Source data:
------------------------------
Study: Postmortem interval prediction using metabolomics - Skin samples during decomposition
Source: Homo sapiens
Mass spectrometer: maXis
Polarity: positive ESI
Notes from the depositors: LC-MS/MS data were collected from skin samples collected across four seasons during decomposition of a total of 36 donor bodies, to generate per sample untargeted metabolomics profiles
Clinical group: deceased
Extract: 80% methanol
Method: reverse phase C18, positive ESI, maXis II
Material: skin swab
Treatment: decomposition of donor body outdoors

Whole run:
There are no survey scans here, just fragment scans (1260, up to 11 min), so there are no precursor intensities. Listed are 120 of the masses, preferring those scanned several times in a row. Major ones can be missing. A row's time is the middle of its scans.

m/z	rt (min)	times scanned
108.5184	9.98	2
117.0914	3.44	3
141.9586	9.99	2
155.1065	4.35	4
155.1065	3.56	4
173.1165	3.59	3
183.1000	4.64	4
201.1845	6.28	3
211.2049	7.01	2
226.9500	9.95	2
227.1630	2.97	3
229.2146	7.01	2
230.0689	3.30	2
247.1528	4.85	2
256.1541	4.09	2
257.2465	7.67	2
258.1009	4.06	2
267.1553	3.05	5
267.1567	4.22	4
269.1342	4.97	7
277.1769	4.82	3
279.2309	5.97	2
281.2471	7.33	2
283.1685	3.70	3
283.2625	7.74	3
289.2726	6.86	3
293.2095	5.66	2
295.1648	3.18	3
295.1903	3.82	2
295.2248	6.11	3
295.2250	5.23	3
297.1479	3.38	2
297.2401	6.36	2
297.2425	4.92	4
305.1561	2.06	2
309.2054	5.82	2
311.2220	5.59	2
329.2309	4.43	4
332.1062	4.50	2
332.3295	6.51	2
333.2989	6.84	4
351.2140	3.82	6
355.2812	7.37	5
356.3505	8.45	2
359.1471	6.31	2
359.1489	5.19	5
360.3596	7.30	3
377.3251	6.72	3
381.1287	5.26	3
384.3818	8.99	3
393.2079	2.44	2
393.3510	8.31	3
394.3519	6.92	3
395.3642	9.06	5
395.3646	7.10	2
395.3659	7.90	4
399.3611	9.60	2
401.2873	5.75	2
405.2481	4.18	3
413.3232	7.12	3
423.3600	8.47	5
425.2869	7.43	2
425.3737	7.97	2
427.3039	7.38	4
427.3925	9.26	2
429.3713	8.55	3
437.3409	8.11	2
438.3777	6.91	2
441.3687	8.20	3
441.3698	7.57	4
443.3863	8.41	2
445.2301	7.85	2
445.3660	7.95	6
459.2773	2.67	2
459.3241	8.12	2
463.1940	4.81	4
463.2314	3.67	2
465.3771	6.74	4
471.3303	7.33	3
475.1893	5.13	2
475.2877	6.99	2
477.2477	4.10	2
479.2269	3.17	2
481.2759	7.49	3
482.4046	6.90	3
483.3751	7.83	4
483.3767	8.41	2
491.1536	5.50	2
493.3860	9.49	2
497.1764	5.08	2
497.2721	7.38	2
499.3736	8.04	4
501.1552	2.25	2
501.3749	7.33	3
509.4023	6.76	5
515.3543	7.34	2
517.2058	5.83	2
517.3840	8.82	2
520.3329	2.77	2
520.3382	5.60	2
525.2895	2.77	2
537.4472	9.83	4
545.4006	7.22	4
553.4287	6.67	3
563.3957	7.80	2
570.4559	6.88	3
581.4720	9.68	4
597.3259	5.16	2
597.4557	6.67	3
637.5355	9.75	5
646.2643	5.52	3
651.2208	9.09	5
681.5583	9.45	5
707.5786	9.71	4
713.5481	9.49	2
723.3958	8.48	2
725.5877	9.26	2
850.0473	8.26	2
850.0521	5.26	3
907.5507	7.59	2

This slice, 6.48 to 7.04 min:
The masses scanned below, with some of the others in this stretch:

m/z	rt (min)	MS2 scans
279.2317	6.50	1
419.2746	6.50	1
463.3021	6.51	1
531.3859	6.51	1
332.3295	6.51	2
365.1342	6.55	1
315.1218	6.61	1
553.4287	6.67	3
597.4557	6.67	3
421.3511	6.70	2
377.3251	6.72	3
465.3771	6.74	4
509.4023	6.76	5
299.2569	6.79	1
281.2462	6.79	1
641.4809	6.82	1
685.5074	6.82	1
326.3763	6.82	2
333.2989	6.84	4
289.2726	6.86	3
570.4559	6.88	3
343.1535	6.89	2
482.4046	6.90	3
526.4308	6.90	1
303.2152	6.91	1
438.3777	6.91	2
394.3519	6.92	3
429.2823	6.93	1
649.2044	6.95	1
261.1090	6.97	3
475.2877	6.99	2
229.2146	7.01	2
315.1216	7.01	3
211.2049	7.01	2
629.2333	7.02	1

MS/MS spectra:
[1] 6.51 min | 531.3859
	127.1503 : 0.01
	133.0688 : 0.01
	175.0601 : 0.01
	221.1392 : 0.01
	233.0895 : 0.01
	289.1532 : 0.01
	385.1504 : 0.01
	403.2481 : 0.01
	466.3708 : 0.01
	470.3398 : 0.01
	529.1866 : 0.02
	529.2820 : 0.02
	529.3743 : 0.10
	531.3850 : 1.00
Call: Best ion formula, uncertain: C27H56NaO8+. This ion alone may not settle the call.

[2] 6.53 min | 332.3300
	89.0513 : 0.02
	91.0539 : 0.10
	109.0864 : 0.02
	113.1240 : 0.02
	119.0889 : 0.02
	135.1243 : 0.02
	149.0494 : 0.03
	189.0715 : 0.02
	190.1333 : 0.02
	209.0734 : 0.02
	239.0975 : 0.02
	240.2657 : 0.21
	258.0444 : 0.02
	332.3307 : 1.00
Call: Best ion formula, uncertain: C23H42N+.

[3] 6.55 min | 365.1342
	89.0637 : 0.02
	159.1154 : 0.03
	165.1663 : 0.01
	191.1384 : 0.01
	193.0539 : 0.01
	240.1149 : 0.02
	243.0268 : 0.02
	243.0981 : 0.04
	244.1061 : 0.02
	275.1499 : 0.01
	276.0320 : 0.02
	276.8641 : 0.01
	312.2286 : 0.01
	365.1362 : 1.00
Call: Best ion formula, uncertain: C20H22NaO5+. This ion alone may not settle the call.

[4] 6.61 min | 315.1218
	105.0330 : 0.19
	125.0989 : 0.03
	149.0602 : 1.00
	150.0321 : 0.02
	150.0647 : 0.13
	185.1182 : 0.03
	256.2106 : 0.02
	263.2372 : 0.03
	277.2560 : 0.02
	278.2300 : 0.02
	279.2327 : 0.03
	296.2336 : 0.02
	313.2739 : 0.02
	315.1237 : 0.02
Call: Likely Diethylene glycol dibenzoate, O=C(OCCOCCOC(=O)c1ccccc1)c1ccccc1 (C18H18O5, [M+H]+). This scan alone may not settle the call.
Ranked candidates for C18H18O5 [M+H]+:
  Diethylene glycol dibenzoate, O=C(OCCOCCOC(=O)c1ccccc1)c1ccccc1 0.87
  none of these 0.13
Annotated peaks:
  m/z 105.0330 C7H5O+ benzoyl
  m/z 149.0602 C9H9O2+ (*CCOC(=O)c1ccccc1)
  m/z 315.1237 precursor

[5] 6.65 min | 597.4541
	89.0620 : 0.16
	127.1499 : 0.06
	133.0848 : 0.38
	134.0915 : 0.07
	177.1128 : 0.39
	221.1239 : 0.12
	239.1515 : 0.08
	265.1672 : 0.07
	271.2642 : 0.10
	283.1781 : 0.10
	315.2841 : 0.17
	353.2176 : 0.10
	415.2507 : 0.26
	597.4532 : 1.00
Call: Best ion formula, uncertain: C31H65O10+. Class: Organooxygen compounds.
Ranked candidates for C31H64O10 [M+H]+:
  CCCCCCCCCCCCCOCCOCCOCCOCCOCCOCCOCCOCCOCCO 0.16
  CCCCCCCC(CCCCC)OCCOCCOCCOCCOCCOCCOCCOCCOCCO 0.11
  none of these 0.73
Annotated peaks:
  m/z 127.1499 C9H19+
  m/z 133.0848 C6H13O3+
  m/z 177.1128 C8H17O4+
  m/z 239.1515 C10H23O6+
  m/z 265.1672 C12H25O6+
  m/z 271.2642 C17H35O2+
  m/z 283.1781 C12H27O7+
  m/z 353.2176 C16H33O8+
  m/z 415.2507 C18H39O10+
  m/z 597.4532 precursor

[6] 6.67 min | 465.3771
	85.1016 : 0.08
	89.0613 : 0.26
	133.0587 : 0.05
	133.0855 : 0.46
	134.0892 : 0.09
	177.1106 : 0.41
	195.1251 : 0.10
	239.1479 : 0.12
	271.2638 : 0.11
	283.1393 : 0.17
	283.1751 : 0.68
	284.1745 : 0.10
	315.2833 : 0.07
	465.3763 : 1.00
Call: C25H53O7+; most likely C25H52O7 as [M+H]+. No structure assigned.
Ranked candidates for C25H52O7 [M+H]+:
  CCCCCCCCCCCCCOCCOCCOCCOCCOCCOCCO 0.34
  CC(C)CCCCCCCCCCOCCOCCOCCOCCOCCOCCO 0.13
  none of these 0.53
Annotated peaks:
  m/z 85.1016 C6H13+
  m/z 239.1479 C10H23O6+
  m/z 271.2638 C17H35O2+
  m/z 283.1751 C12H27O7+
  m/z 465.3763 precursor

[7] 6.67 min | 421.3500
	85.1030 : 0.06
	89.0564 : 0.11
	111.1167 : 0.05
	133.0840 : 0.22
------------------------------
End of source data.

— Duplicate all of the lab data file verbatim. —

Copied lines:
Study: Postmortem interval prediction using metabolomics - Skin samples during decomposition
Source: Homo sapiens
Mass spectrometer: maXis
Polarity: positive ESI
Notes from the depositors: LC-MS/MS data were collected from skin samples collected across four seasons during decomposition of a total of 36 donor bodies, to generate per sample untargeted metabolomics profiles
Clinical group: deceased
Extract: 80% methanol
Method: reverse phase C18, positive ESI, maXis II
Material: skin swab
Treatment: decomposition of donor body outdoors

Whole run:
There are no survey scans here, just fragment scans (1260, up to 11 min), so there are no precursor intensities. Listed are 120 of the masses, preferring those scanned several times in a row. Major ones can be missing. A row's time is the middle of its scans.

m/z	rt (min)	times scanned
108.5184	9.98	2
117.0914	3.44	3
141.9586	9.99	2
155.1065	4.35	4
155.1065	3.56	4
173.1165	3.59	3
183.1000	4.64	4
201.1845	6.28	3
211.2049	7.01	2
226.9500	9.95	2
227.1630	2.97	3
229.2146	7.01	2
230.0689	3.30	2
247.1528	4.85	2
256.1541	4.09	2
257.2465	7.67	2
258.1009	4.06	2
267.1553	3.05	5
267.1567	4.22	4
269.1342	4.97	7
277.1769	4.82	3
279.2309	5.97	2
281.2471	7.33	2
283.1685	3.70	3
283.2625	7.74	3
289.2726	6.86	3
293.2095	5.66	2
295.1648	3.18	3
295.1903	3.82	2
295.2248	6.11	3
295.2250	5.23	3
297.1479	3.38	2
297.2401	6.36	2
297.2425	4.92	4
305.1561	2.06	2
309.2054	5.82	2
311.2220	5.59	2
329.2309	4.43	4
332.1062	4.50	2
332.3295	6.51	2
333.2989	6.84	4
351.2140	3.82	6
355.2812	7.37	5
356.3505	8.45	2
359.1471	6.31	2
359.1489	5.19	5
360.3596	7.30	3
377.3251	6.72	3
381.1287	5.26	3
384.3818	8.99	3
393.2079	2.44	2
393.3510	8.31	3
394.3519	6.92	3
395.3642	9.06	5
395.3646	7.10	2
395.3659	7.90	4
399.3611	9.60	2
401.2873	5.75	2
405.2481	4.18	3
413.3232	7.12	3
423.3600	8.47	5
425.2869	7.43	2
425.3737	7.97	2
427.3039	7.38	4
427.3925	9.26	2
429.3713	8.55	3
437.3409	8.11	2
438.3777	6.91	2
441.3687	8.20	3
441.3698	7.57	4
443.3863	8.41	2
445.2301	7.85	2
445.3660	7.95	6
459.2773	2.67	2
459.3241	8.12	2
463.1940	4.81	4
463.2314	3.67	2
465.3771	6.74	4
471.3303	7.33	3
475.1893	5.13	2
475.2877	6.99	2
477.2477	4.10	2
479.2269	3.17	2
481.2759	7.49	3
482.4046	6.90	3
483.3751	7.83	4
483.3767	8.41	2
491.1536	5.50	2
493.3860	9.49	2
497.1764	5.08	2
497.2721	7.38	2
499.3736	8.04	4
501.1552	2.25	2
501.3749	7.33	3
509.4023	6.76	5
515.3543	7.34	2
517.2058	5.83	2
517.3840	8.82	2
520.3329	2.77	2
520.3382	5.60	2
525.2895	2.77	2
537.4472	9.83	4
545.4006	7.22	4
553.4287	6.67	3
563.3957	7.80	2
570.4559	6.88	3
581.4720	9.68	4
597.3259	5.16	2
597.4557	6.67	3
637.5355	9.75	5
646.2643	5.52	3
651.2208	9.09	5
681.5583	9.45	5
707.5786	9.71	4
713.5481	9.49	2
723.3958	8.48	2
725.5877	9.26	2
850.0473	8.26	2
850.0521	5.26	3
907.5507	7.59	2

This slice, 6.48 to 7.04 min:
The masses scanned below, with some of the others in this stretch:

m/z	rt (min)	MS2 scans
279.2317	6.50	1
419.2746	6.50	1
463.3021	6.51	1
531.3859	6.51	1
332.3295	6.51	2
365.1342	6.55	1
315.1218	6.61	1
553.4287	6.67	3
597.4557	6.67	3
421.3511	6.70	2
377.3251	6.72	3
465.3771	6.74	4
509.4023	6.76	5
299.2569	6.79	1
281.2462	6.79	1
641.4809	6.82	1
685.5074	6.82	1
326.3763	6.82	2
333.2989	6.84	4
289.2726	6.86	3
570.4559	6.88	3
343.1535	6.89	2
482.4046	6.90	3
526.4308	6.90	1
303.2152	6.91	1
438.3777	6.91	2
394.3519	6.92	3
429.2823	6.93	1
649.2044	6.95	1
261.1090	6.97	3
475.2877	6.99	2
229.2146	7.01	2
315.1216	7.01	3
211.2049	7.01	2
629.2333	7.02	1

MS/MS spectra:
[1] 6.51 min | 531.3859
	127.1503 : 0.01
	133.0688 : 0.01
	175.0601 : 0.01
	221.1392 : 0.01
	233.0895 : 0.01
	289.1532 : 0.01
	385.1504 : 0.01
	403.2481 : 0.01
	466.3708 : 0.01
	470.3398 : 0.01
	529.1866 : 0.02
	529.2820 : 0.02
	529.3743 : 0.10
	531.3850 : 1.00
Call: Best ion formula, uncertain: C27H56NaO8+. This ion alone may not settle the call.

[2] 6.53 min | 332.3300
	89.0513 : 0.02
	91.0539 : 0.10
	109.0864 : 0.02
	113.1240 : 0.02
	119.0889 : 0.02
	135.1243 : 0.02
	149.0494 : 0.03
	189.0715 : 0.02
	190.1333 : 0.02
	209.0734 : 0.02
	239.0975 : 0.02
	240.2657 : 0.21
	258.0444 : 0.02
	332.3307 : 1.00
Call: Best ion formula, uncertain: C23H42N+.

[3] 6.55 min | 365.1342
	89.0637 : 0.02
	159.1154 : 0.03
	165.1663 : 0.01
	191.1384 : 0.01
	193.0539 : 0.01
	240.1149 : 0.02
	243.0268 : 0.02
	243.0981 : 0.04
	244.1061 : 0.02
	275.1499 : 0.01
	276.0320 : 0.02
	276.8641 : 0.01
	312.2286 : 0.01
	365.1362 : 1.00
Call: Best ion formula, uncertain: C20H22NaO5+. This ion alone may not settle the call.

[4] 6.61 min | 315.1218
	105.0330 : 0.19
	125.0989 : 0.03
	149.0602 : 1.00
	150.0321 : 0.02
	150.0647 : 0.13
	185.1182 : 0.03
	256.2106 : 0.02
	263.2372 : 0.03
	277.2560 : 0.02
	278.2300 : 0.02
	279.2327 : 0.03
	296.2336 : 0.02
	313.2739 : 0.02
	315.1237 : 0.02
Call: Likely Diethylene glycol dibenzoate, O=C(OCCOCCOC(=O)c1ccccc1)c1ccccc1 (C18H18O5, [M+H]+). This scan alone may not settle the call.
Ranked candidates for C18H18O5 [M+H]+:
  Diethylene glycol dibenzoate, O=C(OCCOCCOC(=O)c1ccccc1)c1ccccc1 0.87
  none of these 0.13
Annotated peaks:
  m/z 105.0330 C7H5O+ benzoyl
  m/z 149.0602 C9H9O2+ (*CCOC(=O)c1ccccc1)
  m/z 315.1237 precursor

[5] 6.65 min | 597.4541
	89.0620 : 0.16
	127.1499 : 0.06
	133.0848 : 0.38
	134.0915 : 0.07
	177.1128 : 0.39
	221.1239 : 0.12
	239.1515 : 0.08
	265.1672 : 0.07
	271.2642 : 0.10
	283.1781 : 0.10
	315.2841 : 0.17
	353.2176 : 0.10
	415.2507 : 0.26
	597.4532 : 1.00
Call: Best ion formula, uncertain: C31H65O10+. Class: Organooxygen compounds.
Ranked candidates for C31H64O10 [M+H]+:
  CCCCCCCCCCCCCOCCOCCOCCOCCOCCOCCOCCOCCOCCO 0.16
  CCCCCCCC(CCCCC)OCCOCCOCCOCCOCCOCCOCCOCCOCCO 0.11
  none of these 0.73
Annotated peaks:
  m/z 127.1499 C9H19+
  m/z 133.0848 C6H13O3+
  m/z 177.1128 C8H17O4+
  m/z 239.1515 C10H23O6+
  m/z 265.1672 C12H25O6+
  m/z 271.2642 C17H35O2+
  m/z 283.1781 C12H27O7+
  m/z 353.2176 C16H33O8+
  m/z 415.2507 C18H39O10+
  m/z 597.4532 precursor

[6] 6.67 min | 465.3771
	85.1016 : 0.08
	89.0613 : 0.26
	133.0587 : 0.05
	133.0855 : 0.46
	134.0892 : 0.09
	177.1106 : 0.41
	195.1251 : 0.10
	239.1479 : 0.12
	271.2638 : 0.11
	283.1393 : 0.17
	283.1751 : 0.68
	284.1745 : 0.10
	315.2833 : 0.07
	465.3763 : 1.00
Call: C25H53O7+; most likely C25H52O7 as [M+H]+. No structure assigned.
Ranked candidates for C25H52O7 [M+H]+:
  CCCCCCCCCCCCCOCCOCCOCCOCCOCCOCCO 0.34
  CC(C)CCCCCCCCCCOCCOCCOCCOCCOCCOCCO 0.13
  none of these 0.53
Annotated peaks:
  m/z 85.1016 C6H13+
  m/z 239.1479 C10H23O6+
  m/z 271.2638 C17H35O2+
  m/z 283.1751 C12H27O7+
  m/z 465.3763 precursor

[7] 6.67 min | 421.3500
	85.1030 : 0.06
	89.0564 : 0.11
	111.1167 : 0.05
	133.0840 : 0.22